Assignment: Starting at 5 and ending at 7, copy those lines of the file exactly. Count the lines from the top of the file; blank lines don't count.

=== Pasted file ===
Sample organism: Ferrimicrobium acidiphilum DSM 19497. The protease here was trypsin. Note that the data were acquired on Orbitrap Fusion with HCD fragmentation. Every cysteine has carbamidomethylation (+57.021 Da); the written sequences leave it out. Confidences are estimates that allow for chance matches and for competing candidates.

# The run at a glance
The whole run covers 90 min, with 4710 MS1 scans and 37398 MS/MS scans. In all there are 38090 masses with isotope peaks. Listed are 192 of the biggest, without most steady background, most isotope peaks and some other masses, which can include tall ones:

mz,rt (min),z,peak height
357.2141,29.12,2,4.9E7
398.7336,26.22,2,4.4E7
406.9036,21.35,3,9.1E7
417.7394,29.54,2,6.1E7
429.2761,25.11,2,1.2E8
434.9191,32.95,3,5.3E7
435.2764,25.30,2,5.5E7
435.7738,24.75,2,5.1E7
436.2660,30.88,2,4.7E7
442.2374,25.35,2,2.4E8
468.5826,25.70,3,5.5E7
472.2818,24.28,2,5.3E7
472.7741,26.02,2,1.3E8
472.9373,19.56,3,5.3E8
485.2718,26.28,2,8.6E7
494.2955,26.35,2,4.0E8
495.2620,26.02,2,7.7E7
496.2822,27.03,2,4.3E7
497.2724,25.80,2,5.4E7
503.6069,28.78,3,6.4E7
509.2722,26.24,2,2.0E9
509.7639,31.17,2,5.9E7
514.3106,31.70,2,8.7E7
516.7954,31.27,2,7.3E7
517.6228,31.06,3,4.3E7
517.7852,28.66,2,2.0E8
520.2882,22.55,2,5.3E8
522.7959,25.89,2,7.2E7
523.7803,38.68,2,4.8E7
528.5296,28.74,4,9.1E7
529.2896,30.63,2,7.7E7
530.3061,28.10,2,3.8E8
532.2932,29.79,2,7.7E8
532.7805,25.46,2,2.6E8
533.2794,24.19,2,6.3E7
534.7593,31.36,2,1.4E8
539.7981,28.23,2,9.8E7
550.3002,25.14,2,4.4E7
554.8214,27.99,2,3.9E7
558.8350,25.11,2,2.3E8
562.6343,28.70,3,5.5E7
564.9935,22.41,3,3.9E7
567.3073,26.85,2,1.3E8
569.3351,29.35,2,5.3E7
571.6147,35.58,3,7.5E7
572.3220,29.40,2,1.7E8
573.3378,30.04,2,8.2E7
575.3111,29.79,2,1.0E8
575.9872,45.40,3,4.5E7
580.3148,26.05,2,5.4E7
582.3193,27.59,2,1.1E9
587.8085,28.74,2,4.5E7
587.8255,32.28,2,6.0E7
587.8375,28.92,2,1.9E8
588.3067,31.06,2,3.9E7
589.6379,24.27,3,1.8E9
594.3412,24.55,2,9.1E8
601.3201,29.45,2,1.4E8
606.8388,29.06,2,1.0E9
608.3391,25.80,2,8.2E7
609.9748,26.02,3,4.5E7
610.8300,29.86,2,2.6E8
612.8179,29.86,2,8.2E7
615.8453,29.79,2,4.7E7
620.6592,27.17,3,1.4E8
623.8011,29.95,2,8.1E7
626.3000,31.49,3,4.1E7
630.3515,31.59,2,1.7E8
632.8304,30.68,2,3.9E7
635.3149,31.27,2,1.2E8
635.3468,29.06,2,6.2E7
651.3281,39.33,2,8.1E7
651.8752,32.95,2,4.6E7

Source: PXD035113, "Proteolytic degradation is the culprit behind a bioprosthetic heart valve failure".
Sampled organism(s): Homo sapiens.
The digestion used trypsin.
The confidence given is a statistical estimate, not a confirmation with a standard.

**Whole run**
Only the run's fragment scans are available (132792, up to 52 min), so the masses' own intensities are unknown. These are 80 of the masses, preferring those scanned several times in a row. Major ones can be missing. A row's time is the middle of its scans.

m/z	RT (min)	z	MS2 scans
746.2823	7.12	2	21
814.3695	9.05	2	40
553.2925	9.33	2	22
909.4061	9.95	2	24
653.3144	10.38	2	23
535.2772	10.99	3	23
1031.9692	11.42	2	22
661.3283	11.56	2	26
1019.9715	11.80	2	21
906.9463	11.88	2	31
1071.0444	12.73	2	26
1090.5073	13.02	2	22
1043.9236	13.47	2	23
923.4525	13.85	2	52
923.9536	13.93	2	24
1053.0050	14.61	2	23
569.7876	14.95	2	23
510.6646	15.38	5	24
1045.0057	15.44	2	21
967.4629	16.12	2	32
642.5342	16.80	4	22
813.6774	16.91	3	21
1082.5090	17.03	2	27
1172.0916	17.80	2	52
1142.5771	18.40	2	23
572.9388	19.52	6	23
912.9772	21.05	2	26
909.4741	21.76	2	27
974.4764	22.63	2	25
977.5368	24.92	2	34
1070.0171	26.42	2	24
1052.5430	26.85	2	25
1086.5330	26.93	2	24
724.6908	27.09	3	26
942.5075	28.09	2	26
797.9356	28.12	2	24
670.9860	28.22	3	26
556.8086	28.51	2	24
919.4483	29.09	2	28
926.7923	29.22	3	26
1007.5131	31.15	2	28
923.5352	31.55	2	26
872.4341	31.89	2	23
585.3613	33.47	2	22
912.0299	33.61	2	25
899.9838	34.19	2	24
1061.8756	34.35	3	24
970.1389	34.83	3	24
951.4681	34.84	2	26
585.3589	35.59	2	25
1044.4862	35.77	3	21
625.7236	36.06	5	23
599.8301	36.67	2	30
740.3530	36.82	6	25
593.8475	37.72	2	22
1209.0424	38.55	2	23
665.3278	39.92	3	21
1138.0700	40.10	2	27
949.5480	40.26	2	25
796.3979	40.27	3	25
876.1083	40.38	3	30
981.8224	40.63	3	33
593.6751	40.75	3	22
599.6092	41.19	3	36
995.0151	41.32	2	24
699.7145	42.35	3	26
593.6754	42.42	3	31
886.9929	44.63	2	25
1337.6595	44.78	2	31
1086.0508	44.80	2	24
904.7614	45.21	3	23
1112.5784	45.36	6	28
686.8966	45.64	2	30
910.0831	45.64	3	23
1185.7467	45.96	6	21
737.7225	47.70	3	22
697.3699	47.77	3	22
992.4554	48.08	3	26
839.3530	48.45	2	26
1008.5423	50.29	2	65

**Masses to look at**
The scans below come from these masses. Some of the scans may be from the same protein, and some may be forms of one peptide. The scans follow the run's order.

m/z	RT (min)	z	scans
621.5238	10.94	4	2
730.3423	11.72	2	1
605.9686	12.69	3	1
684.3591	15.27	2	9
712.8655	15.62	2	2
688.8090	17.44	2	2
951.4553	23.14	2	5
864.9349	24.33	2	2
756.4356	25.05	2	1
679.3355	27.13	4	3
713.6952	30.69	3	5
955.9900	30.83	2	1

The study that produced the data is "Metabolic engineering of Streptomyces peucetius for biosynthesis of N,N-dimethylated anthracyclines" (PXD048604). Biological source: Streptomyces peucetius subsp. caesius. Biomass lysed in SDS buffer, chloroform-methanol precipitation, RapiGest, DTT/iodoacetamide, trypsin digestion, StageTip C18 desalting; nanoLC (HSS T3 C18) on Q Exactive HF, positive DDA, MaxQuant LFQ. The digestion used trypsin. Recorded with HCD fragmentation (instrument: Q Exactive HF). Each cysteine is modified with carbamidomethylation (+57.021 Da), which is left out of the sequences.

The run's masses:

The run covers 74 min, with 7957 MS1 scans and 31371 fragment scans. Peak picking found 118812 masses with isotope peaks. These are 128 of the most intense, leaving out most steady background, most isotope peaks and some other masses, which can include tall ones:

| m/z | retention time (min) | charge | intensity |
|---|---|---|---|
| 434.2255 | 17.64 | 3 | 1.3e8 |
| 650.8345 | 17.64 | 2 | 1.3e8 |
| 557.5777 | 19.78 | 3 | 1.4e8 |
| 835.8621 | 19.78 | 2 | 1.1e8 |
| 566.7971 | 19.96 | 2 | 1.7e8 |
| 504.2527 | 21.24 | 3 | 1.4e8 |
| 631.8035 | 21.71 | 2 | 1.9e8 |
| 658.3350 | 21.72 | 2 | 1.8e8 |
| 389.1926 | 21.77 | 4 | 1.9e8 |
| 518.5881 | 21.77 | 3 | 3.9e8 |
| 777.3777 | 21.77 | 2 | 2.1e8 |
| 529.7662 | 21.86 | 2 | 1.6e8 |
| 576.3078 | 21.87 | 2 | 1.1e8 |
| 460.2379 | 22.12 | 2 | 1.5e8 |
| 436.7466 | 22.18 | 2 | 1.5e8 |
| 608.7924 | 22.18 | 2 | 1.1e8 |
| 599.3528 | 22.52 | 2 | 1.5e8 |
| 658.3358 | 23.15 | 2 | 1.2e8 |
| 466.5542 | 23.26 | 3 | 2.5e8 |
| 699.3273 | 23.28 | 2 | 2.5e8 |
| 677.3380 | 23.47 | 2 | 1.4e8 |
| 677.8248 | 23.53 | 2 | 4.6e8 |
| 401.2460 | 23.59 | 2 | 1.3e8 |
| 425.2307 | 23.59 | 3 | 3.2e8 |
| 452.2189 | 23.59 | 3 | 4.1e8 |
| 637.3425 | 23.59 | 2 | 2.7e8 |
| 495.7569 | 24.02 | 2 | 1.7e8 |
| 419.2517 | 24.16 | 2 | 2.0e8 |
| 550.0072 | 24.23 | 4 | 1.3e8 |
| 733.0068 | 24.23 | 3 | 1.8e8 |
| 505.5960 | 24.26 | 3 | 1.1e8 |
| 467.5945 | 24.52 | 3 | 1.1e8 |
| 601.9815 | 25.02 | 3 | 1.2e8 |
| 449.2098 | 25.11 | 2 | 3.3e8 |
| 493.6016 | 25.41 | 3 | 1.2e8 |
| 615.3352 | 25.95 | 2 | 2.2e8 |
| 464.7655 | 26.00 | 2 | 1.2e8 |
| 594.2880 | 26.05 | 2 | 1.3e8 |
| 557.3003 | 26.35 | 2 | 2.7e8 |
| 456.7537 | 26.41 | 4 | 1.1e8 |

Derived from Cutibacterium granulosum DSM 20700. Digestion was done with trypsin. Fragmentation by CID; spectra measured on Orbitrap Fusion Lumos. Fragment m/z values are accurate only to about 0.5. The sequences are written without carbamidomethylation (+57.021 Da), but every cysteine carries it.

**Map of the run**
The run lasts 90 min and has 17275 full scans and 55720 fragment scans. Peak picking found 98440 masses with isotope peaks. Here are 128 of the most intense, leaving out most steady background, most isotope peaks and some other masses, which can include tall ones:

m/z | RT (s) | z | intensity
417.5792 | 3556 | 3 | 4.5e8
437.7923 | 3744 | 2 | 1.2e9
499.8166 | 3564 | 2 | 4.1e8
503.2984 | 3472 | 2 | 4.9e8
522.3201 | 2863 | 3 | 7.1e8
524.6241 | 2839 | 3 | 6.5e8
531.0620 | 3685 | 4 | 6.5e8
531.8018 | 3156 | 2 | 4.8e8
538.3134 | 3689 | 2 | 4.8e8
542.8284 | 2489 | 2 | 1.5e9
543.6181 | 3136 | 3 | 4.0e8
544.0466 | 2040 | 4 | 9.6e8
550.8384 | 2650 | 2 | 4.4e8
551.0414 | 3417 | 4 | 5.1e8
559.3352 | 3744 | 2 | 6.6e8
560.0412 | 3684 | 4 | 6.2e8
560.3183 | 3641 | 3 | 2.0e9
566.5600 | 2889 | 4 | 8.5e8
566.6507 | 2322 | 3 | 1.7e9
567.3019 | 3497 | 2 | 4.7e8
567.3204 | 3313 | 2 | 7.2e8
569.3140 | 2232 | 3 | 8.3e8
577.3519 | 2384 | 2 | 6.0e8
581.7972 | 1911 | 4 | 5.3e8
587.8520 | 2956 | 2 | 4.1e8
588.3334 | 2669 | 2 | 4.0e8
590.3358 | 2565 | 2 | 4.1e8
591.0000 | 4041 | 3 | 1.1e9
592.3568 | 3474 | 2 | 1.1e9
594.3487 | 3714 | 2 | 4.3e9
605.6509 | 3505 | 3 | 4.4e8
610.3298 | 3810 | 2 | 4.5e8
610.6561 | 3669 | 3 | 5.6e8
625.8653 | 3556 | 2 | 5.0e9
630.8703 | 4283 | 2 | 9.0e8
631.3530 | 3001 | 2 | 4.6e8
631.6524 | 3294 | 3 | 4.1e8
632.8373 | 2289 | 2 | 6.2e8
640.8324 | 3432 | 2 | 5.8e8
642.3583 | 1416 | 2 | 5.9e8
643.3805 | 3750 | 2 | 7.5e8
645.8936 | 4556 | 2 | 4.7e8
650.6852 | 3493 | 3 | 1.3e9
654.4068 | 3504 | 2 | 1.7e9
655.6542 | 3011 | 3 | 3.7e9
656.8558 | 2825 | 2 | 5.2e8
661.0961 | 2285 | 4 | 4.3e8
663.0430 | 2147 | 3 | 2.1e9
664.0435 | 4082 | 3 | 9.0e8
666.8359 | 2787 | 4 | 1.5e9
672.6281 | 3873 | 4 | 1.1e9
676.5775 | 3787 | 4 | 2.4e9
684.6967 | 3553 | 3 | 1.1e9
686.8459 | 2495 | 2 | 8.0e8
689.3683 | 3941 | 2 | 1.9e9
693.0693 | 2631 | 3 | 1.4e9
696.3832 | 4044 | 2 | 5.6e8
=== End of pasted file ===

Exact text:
357.2141,29.12,2,4.9E7
398.7336,26.22,2,4.4E7
406.9036,21.35,3,9.1E7